Lebanese authorities believe the deadly Beirut explosion could be tied to highly explosive ammonium nitrate, which was stored at the port for years.
Those who wonder whether a chemical explosion like the one that leveled the port of Beirut and killed more than 100 could happen in the USA should consider what happened one spring day in 1947 in the port of Texas City, Texas.
Cargo in the hold of the freighter Grandcamp started smoking. Flames erupted, and a blast so powerful that it could be heard more than 100 miles away destroyed the ship, docks and an adjoining Monsanto chemical plant.
The explosion killed more than 500 people – the exact number was hard to determine because many bodies couldn’t be recovered – making it one of the worst industrial accidents in U.S. history. The chemical product that exploded on the ship was the same as the one stored in a Beirut warehouse, ammonium nitrate, which is used in fertilizer.
The accident underscores the point that U.S. ports aren’t immune to the kind of destruction that was wrought a half a world away in Beirut.
A helicopter puts out a fire at the scene of an explosion at the port of Lebanon’s capital, Beirut, on Aug. 4. (Photo: STR, AFP via Getty Images)
In ports, threats come in all forms. Potentially explosive cargo may be petroleum, liquified natural gas, chemicals or something else. Fire or an explosion can occur in a single container or in a supertanker. On land, disaster could strike in a storage facility, a huge refinery or an industrial complex that’s part of the port complex.
Port officials said the public shouldn’t worry. In the USA, transportation of explosive cargoes is covered by myriad federal and state regulations, and those laws are backed by a web of inspection agencies, the Coast Guard chief among them.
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Warehouses like the one in Beirut were torn down at U.S. ports long ago. The emphasis is on moving containers directly from a ship to ground transport as quickly as possible, cutting out the warehouse wait. Warehouses were razed to make way for railroad tracks or other container space.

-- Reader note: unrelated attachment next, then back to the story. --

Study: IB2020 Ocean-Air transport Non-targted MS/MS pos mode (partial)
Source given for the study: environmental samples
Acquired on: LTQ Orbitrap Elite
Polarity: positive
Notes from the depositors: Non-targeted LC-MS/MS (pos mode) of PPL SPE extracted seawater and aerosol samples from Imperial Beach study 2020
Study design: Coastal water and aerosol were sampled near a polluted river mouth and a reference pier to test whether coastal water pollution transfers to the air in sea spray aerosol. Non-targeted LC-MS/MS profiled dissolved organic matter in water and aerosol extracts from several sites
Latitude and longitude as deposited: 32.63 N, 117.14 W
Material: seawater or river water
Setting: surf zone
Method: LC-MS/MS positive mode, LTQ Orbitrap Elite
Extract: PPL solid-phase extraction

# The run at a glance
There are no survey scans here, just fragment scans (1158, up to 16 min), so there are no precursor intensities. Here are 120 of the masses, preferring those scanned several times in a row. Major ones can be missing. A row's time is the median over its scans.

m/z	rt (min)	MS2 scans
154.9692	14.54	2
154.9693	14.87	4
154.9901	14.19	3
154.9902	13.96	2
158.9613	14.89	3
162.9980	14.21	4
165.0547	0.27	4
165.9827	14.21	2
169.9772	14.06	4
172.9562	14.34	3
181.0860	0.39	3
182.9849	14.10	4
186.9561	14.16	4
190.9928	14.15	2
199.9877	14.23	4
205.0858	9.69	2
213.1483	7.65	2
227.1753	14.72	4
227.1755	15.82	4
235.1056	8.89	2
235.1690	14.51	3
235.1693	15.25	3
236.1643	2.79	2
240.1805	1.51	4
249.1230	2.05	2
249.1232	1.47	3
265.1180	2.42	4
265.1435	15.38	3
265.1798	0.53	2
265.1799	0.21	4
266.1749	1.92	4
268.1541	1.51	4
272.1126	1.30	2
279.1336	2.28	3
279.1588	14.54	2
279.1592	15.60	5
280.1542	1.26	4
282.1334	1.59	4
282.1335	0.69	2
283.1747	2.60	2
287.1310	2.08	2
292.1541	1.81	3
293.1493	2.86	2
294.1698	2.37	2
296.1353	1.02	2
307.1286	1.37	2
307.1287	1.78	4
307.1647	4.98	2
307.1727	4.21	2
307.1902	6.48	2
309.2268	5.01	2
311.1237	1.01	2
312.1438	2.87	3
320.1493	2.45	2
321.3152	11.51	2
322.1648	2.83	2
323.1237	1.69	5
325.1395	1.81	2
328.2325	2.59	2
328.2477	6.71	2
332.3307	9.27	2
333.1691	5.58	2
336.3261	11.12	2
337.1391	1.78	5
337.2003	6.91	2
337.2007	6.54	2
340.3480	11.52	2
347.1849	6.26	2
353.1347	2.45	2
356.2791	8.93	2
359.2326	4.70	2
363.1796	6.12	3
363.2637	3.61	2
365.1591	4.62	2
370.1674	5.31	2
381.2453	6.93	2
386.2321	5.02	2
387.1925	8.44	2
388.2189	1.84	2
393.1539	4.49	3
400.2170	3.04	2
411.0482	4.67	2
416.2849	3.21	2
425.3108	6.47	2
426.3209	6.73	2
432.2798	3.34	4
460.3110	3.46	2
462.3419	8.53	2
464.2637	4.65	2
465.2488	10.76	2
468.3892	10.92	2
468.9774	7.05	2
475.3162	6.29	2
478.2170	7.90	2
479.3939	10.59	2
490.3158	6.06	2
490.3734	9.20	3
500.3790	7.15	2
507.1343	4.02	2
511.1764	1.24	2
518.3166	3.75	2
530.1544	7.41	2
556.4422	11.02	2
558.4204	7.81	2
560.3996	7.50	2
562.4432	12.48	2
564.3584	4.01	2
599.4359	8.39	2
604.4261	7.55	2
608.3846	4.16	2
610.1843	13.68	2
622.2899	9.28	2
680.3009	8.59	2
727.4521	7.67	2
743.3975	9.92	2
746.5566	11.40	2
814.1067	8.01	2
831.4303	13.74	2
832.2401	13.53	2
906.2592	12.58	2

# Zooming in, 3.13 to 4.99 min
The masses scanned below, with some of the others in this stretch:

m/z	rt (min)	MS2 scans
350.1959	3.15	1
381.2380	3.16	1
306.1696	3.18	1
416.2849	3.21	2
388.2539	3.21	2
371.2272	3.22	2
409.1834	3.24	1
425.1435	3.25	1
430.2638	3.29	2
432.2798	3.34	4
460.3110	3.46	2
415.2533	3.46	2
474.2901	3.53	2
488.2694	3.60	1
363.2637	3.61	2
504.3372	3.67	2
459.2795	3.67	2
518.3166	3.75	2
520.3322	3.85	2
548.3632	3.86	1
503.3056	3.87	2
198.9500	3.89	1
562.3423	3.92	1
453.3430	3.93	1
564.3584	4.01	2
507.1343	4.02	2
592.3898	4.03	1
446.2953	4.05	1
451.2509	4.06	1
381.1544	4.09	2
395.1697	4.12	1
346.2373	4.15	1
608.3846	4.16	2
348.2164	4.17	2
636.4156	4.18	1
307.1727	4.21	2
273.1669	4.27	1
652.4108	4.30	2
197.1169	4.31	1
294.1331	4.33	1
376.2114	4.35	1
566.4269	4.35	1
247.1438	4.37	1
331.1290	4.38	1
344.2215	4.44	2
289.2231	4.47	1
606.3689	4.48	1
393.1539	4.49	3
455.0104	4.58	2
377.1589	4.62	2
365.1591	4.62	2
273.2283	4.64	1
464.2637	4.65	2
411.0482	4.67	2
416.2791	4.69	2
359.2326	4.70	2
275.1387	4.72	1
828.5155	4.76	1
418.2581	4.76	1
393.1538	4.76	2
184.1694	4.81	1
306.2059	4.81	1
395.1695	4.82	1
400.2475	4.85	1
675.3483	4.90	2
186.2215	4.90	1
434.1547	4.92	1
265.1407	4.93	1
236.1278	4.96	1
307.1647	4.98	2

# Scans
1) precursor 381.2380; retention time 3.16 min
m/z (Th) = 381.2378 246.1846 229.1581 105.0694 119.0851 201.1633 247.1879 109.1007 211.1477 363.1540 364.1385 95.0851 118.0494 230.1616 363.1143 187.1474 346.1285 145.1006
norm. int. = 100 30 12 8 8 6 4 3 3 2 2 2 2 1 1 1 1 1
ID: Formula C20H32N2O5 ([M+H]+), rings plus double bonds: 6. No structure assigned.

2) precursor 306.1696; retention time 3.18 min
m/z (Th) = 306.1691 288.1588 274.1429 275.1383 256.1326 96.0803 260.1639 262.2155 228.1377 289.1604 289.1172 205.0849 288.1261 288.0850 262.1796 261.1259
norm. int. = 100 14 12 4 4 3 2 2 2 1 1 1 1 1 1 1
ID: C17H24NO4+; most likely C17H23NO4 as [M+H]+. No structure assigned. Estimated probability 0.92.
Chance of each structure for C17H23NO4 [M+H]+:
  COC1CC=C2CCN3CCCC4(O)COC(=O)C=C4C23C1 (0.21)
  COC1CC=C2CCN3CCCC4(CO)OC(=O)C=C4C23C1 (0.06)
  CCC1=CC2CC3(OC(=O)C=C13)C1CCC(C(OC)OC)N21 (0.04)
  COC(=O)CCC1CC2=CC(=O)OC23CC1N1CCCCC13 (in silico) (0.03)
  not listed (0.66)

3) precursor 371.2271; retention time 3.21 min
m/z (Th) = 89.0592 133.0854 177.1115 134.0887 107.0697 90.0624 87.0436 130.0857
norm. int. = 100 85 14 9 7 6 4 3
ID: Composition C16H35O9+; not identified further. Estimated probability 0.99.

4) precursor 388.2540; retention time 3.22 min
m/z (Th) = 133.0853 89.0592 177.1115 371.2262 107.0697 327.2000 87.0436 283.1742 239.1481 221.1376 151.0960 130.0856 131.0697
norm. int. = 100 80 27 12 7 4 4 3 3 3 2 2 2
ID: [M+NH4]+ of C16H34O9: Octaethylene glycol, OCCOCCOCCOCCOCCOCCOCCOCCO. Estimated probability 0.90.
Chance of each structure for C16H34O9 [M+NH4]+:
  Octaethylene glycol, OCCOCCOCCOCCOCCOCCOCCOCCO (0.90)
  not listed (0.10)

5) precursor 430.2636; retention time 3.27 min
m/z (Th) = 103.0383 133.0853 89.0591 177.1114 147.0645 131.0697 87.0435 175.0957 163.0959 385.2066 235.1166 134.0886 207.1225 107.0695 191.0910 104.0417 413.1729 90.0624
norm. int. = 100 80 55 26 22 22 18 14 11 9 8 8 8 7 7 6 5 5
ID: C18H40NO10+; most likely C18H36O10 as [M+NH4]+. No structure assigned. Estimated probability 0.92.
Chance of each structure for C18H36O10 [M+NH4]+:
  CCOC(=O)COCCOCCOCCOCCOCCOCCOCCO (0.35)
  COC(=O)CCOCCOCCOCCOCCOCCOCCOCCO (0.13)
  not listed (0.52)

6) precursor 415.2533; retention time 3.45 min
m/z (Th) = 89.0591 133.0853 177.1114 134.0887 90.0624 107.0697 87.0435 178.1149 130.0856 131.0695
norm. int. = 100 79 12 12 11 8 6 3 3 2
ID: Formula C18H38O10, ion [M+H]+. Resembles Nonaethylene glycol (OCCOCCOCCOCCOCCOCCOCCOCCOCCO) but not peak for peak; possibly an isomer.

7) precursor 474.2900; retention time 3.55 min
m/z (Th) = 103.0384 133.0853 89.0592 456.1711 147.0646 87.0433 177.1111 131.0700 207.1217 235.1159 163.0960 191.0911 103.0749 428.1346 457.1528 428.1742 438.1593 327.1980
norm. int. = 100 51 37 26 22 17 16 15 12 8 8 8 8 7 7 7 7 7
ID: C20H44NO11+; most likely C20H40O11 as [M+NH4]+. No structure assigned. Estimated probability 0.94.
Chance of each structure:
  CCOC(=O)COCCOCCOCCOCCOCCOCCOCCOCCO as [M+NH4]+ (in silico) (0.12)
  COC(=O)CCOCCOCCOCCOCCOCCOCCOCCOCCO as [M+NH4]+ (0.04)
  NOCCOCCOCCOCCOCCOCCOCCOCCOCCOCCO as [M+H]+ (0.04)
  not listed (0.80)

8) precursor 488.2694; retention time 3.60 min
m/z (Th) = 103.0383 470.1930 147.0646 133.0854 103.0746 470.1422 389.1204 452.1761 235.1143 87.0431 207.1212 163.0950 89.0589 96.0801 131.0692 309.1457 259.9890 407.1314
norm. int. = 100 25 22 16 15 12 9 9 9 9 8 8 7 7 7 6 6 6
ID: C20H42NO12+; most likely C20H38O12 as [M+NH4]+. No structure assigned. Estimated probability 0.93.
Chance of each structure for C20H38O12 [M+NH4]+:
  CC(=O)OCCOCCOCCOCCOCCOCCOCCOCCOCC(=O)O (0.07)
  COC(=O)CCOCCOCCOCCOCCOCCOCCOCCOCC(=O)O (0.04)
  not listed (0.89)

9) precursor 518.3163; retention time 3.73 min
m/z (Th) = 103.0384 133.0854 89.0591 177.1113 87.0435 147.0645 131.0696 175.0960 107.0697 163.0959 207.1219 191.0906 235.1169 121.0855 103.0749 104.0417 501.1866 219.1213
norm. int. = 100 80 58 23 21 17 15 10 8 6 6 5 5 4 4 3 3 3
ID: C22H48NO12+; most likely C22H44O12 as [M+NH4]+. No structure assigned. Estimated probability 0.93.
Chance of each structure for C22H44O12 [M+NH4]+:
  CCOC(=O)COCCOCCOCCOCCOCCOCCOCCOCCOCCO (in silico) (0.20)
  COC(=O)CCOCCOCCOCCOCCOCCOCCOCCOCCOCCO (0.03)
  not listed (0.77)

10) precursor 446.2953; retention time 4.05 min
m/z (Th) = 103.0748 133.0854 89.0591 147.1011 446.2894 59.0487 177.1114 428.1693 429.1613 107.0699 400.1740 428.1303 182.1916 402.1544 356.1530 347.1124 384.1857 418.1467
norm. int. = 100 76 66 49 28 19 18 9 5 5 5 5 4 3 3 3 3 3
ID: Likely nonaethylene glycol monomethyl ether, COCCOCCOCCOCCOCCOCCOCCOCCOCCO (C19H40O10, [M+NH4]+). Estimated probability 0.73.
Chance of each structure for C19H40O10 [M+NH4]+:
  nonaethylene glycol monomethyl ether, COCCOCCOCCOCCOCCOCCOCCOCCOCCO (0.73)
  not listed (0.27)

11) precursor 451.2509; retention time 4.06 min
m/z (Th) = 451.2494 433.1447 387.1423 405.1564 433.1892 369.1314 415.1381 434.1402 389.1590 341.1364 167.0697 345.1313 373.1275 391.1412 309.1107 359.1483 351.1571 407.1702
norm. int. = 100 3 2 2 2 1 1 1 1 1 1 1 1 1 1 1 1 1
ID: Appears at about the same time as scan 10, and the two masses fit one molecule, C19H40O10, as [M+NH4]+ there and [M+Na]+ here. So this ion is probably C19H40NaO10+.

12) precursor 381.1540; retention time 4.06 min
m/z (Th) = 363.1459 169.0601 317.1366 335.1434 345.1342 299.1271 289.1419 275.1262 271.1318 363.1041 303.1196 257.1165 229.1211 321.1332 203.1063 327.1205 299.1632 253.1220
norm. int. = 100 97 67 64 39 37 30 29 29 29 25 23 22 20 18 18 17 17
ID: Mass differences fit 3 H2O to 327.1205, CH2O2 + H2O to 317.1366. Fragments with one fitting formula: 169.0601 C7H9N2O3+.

Officials in two of the nation’s busiest ports said safety is always the top priority.
“We will do whatever we can to mitigate risk,” Mario Cordero, executive director of the Port of Long Beach, California, told USA TODAY. “We have a 100% effort to implement appropriate firewalls to mitigate anything that can happen.”
Lebanon’s government has said that the explosion was caused by the detonation of ammonium nitrate stored at the city’s port.
He said the port built a security center to coordinate with the various agencies that have jurisdiction for port security, from the Coast Guard to the FBI, and has two large, modern fireboats. “We are very proud of our safety record, but on the other hand, we’re vigilant,” Cordero said.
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On the opposite coast, Sam Ruda, director of the Port of New York and New Jersey, said his agency approaches hazardous cargo with the same high priority.
“The Port of New York and New Jersey takes dangerous goods extremely seriously,” Ruda said in a statement. “The port has regulations and fire safety protocols in place limiting the types and amounts of those materials that may be stored, used or transferred through port facilities.”
Any cargo considered dangerous is subject to Coast Guard inspection, segregated from other goods and kept in small amounts. The goods must be stored within 500 feet of a fire extinguisher. The port doesn’t take dangerous cargoes in bulk.
Smoke rises from the USS Bonhomme Richard at Naval Base San Diego in July. (Photo: Denis Poroy, AP)
The hazards that come with ports became national news last month when fire broke out aboard the USS Bonhomme Richard as the amphibious assault ship underwent maintenance at a San Diego pier.
The fire burned for four days, hitting temperatures of 1,000 degrees below deck. Smoke and debris prompted complaints in nearby communities, and samples showed the emissions contained toxic chemicals, the San Diego Union Tribune reported.
Ship explosions cause major damage. The tanker Sansinena blew up in Los Angeles harbor in 1976. The blast broke the ship in two and broke windows in the residential area next to the port, San Pedro. It was felt 20 miles away.
The most deadly ship explosion occurred 103 years ago in Halifax, Nova Scotia, when a French ammunition ship, the Mont Blanc, blew up after catching fire in a collision with another vessel. The blast during World War I leveled much of the city, killing 1,800 and wounding 9,000.
Texas City’s agony was repeated nearly a century later.
In 2005, an explosion at the BP refinery in the city killed 15 and injured at least 170.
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